Column from Senator Robert Nichols

FOR IMMEDIATE RELEASE
February 07, 2013
Contact: Mandy Morton
(512) 463-0103

My five cents...
by Sen. Robert Nichols, Senate District 3

This week marks the end of the first month of the legislative session. Valentine's Day is quickly approaching and the spirit of brotherly love abounds in the Capitol. However, as the session continues and various contentious bills begin to move through the legislative process, that warm feeling will begin to dissipate as members find themselves at odds on numerous issues. I, for one, am fine with the current friendly atmosphere!

Five things going on this week at your Texas Capitol are:

  1. I-69 update

    On Wednesday, the Texas Department of Transportation updated legislators on the progress of Interstate 69. Being developed on existing roads as a critical pathway to move freight, I-69 will eventually become a 1,600 mile-long highway stretching from Canada via Michigan to Texas.

    Much progress has been made on the project since the legislature was last in session. The first sections of I-69 in Texas (now 70 miles in length) have officially been made part of the national Interstate Highway System. Additional miles will be considered soon for designation as well.

    The I-69 project is an important step in keeping Texas an economically robust and business-friendly state. The quality of transportation systems often determines whether industry comes into an area, and I-69 will attract business not only along its path in East Texas, but all over the state.

  2. 4-H members at the Capitol

    This week it was great to see so many 4-H members for their day at the Capitol this year. Did you know there are currently over 900,000 students involved with 4-H in the State of Texas? These young men and women represent Texas so well and remind us all of how important agriculture is to our state. It is always an honor to meet with this and other organizations who are training tomorrow's Texas leaders.

  3. SB 135 passed regarding the STAAR Test

    The Senate passed SB 135 which strikes from law "that each school district shall adopt a policy that requires a student's performance on the end-of-course assessment instrument to account for 15 percent of the student's final grade for the course."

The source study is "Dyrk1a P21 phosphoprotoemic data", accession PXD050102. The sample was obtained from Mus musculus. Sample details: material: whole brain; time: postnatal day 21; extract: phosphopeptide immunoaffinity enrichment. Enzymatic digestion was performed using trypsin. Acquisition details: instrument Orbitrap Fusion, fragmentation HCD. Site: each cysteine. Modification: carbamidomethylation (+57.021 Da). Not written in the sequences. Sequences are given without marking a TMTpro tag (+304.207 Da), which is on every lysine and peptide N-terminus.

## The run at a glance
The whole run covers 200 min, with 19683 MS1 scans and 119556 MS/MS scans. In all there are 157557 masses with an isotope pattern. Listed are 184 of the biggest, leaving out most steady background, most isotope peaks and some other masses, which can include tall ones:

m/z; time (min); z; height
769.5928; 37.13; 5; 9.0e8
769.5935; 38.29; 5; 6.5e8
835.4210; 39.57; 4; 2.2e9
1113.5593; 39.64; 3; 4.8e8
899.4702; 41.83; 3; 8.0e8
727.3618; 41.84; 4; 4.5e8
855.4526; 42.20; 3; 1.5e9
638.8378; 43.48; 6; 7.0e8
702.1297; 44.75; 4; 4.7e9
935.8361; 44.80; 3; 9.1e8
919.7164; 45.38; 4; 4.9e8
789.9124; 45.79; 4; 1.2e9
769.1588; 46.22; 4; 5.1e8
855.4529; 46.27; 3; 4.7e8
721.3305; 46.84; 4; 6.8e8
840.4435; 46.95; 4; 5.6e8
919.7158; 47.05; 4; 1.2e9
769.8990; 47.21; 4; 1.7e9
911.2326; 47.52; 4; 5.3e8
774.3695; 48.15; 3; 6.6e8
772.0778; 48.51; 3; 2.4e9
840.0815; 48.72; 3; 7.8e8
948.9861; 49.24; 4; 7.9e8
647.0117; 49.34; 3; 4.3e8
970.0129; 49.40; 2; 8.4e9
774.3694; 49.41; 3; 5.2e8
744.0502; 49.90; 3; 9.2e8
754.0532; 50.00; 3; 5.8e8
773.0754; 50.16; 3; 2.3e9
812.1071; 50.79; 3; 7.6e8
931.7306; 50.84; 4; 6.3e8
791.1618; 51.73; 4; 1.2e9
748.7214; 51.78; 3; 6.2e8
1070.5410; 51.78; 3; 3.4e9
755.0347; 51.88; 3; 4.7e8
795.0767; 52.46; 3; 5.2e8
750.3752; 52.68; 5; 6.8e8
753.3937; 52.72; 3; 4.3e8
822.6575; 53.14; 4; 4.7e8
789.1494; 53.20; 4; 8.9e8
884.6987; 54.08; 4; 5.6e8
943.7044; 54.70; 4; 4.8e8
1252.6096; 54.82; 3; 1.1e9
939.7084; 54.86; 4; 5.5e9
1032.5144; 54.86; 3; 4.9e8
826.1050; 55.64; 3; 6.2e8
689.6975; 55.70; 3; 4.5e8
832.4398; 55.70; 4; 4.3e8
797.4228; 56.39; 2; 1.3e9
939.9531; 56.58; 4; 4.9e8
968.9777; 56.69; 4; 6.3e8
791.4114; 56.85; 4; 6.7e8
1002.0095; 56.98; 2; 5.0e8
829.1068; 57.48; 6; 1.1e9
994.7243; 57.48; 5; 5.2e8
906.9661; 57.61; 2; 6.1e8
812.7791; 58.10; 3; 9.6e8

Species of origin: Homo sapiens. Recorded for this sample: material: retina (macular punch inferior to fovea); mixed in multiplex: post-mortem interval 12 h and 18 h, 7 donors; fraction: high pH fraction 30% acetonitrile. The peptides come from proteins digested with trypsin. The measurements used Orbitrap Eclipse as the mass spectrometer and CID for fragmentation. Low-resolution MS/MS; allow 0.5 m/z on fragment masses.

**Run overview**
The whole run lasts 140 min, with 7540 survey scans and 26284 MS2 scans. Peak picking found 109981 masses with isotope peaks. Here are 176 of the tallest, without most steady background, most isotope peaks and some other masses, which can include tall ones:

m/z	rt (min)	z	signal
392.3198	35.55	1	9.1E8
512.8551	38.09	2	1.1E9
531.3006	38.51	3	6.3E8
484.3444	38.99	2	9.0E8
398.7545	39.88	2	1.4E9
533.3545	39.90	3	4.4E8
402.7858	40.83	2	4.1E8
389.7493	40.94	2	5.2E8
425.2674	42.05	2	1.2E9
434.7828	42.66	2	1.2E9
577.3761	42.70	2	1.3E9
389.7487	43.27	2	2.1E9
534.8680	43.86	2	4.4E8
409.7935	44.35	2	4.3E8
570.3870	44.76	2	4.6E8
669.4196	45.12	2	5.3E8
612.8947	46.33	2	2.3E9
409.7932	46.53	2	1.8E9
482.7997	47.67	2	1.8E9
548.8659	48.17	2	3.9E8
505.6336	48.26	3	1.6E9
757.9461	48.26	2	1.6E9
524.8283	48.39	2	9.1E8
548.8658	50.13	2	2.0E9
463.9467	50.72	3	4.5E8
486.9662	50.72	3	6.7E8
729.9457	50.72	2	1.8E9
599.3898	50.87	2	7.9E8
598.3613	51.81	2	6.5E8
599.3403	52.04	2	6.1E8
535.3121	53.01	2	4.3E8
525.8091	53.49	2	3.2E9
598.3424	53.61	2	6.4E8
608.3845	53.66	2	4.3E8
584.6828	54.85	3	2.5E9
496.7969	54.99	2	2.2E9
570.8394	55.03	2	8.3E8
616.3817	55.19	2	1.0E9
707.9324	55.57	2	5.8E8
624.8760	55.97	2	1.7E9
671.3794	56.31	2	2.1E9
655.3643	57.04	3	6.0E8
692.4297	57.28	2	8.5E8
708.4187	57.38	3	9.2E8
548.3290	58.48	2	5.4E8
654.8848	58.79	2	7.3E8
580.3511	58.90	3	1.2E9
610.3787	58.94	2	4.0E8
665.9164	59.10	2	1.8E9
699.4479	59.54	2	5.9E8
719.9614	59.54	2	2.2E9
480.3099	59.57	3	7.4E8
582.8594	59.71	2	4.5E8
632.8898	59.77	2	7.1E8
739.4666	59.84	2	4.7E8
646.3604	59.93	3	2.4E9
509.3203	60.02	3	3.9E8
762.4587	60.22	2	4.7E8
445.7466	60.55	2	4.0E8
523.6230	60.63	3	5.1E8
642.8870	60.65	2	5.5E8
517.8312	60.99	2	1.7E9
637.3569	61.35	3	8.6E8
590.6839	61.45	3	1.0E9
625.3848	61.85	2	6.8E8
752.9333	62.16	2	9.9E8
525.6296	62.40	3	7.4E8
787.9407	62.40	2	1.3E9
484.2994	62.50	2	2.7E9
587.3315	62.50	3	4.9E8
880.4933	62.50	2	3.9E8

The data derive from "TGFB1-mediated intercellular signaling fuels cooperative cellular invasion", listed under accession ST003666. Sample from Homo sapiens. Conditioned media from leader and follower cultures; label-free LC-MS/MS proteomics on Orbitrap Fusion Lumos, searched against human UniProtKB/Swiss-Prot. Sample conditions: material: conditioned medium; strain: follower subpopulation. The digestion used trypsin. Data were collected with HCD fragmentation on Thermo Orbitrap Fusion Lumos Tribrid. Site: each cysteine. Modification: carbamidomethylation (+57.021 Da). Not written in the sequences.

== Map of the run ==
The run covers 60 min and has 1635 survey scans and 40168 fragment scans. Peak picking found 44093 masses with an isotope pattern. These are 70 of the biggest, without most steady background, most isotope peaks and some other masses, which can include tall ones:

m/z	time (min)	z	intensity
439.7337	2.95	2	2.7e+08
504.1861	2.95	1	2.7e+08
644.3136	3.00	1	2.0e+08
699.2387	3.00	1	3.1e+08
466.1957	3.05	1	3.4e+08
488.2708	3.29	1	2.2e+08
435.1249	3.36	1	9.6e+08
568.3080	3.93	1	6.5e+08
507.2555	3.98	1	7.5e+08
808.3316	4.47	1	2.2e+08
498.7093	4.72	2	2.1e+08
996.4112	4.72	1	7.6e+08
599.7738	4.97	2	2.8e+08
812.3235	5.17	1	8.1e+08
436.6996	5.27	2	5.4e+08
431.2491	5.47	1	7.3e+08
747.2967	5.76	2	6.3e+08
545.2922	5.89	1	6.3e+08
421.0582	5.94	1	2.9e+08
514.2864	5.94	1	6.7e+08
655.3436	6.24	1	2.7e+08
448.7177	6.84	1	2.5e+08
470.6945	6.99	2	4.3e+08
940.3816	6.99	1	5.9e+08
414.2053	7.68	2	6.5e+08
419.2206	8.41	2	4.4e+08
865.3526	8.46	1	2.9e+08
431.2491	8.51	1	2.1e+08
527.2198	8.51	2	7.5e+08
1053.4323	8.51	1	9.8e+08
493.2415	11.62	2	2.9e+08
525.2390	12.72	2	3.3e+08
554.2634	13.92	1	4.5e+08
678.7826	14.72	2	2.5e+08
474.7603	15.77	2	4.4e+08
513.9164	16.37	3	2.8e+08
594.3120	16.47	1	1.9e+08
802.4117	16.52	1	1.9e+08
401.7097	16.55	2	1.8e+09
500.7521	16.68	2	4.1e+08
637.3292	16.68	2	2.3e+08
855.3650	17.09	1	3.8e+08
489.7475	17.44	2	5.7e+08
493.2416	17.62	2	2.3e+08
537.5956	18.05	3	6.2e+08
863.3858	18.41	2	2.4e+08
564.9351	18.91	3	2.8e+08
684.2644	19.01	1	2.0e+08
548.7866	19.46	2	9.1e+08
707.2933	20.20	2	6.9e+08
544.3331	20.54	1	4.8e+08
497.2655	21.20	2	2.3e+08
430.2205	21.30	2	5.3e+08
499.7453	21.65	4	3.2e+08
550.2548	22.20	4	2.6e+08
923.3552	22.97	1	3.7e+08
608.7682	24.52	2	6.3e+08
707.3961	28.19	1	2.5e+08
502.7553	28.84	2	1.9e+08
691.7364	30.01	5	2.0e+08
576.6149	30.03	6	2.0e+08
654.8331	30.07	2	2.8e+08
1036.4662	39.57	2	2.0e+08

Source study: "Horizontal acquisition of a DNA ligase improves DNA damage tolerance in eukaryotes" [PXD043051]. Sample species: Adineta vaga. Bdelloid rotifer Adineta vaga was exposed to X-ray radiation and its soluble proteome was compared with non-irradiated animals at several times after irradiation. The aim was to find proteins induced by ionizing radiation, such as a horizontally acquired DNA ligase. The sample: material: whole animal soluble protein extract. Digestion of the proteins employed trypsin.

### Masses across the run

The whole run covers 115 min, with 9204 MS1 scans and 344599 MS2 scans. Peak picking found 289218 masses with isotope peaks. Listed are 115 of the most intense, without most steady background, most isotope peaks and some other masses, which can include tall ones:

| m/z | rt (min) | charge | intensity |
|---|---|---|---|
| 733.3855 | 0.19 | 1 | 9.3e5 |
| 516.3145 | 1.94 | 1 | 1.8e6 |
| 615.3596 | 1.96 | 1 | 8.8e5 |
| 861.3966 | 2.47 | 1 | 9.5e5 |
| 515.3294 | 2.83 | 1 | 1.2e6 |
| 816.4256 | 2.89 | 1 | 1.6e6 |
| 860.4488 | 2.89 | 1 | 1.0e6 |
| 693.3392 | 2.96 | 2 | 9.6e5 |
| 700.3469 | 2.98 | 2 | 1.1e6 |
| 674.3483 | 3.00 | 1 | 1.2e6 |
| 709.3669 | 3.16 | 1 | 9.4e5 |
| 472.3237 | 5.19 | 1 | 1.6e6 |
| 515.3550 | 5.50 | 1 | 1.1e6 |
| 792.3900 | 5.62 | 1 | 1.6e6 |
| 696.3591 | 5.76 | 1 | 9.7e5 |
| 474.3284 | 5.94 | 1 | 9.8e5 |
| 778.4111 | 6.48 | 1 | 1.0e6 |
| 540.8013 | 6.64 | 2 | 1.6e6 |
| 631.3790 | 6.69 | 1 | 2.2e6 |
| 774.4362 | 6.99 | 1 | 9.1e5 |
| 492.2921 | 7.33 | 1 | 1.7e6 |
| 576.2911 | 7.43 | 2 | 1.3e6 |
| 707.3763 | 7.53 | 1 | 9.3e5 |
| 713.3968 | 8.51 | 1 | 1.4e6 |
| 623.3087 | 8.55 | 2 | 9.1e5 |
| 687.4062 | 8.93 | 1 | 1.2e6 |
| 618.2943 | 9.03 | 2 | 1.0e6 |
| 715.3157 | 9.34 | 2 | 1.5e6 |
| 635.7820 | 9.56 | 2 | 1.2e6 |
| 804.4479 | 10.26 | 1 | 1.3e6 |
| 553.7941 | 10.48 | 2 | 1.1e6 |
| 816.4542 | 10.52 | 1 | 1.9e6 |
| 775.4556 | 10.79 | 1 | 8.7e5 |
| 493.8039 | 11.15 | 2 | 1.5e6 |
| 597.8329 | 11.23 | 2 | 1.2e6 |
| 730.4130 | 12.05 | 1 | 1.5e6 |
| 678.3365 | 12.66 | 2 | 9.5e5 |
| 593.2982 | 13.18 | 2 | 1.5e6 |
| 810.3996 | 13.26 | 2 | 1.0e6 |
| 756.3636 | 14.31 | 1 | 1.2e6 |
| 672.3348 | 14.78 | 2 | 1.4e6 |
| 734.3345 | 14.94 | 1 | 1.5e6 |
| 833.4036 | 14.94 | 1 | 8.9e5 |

This gives school districts more local control and is something which I greatly support. The issue has been brought to me many times by teachers and school administrators across Senate District 3, and I look forward to finalizing a solution to it. The bill passed unanimously from the Senate and is now being sent to the House for a vote. I will keep you updated on its progress, as well as other education issues, as the session continues.

  4. Community Legislative Days at the Capitol

    This week I was lucky enough to have residents from three different parts of my district come to the Capitol to discuss issues that are important to them and their communities with me. These 'legislative days' at the Capitol are always a real treat and I would encourage anyone interested in getting involved in the political process or in attending their community's day at the Capitol to contact their local Chamber of Commerce, which is often the organizer of these events.

    The citizens of Senate District 3 are the most important people that walk into my office, and I look forward to seeing even more of you in the months ahead. However, if you should be unable to make the trip to Austin, but still want to be involved, please remember that we are always available to you via phone or email and care deeply about your concerns and opinions.

  5. Johnny Manziel and HB 778

    On Wednesday, Texas A&M quarterback and Heisman winner Johnny Manziel was recognized by the Senate for his outstanding football season and many awards and accolades. I really enjoyed meeting 'Johnny Football', and as I listened to him speak in the Senate Chamber, I began to wonder if he was aware of a rather interesting football-related bill which has been filed in the House.

    Representative Ryan Guillen recently submitted HB 778, a bill which, if passed, would require an annual football game between the University of Texas and Texas A&M. After A&M moved to the SEC conference, the 2012 season became the first since 1914 that the two teams did not meet. Representative Guillen says that the game between the two rivals is "as much a Texas tradition as cowboy boots and barbeque" and hopes something can be done to fix the current situation. Will the rivalry continue? I will keep you posted.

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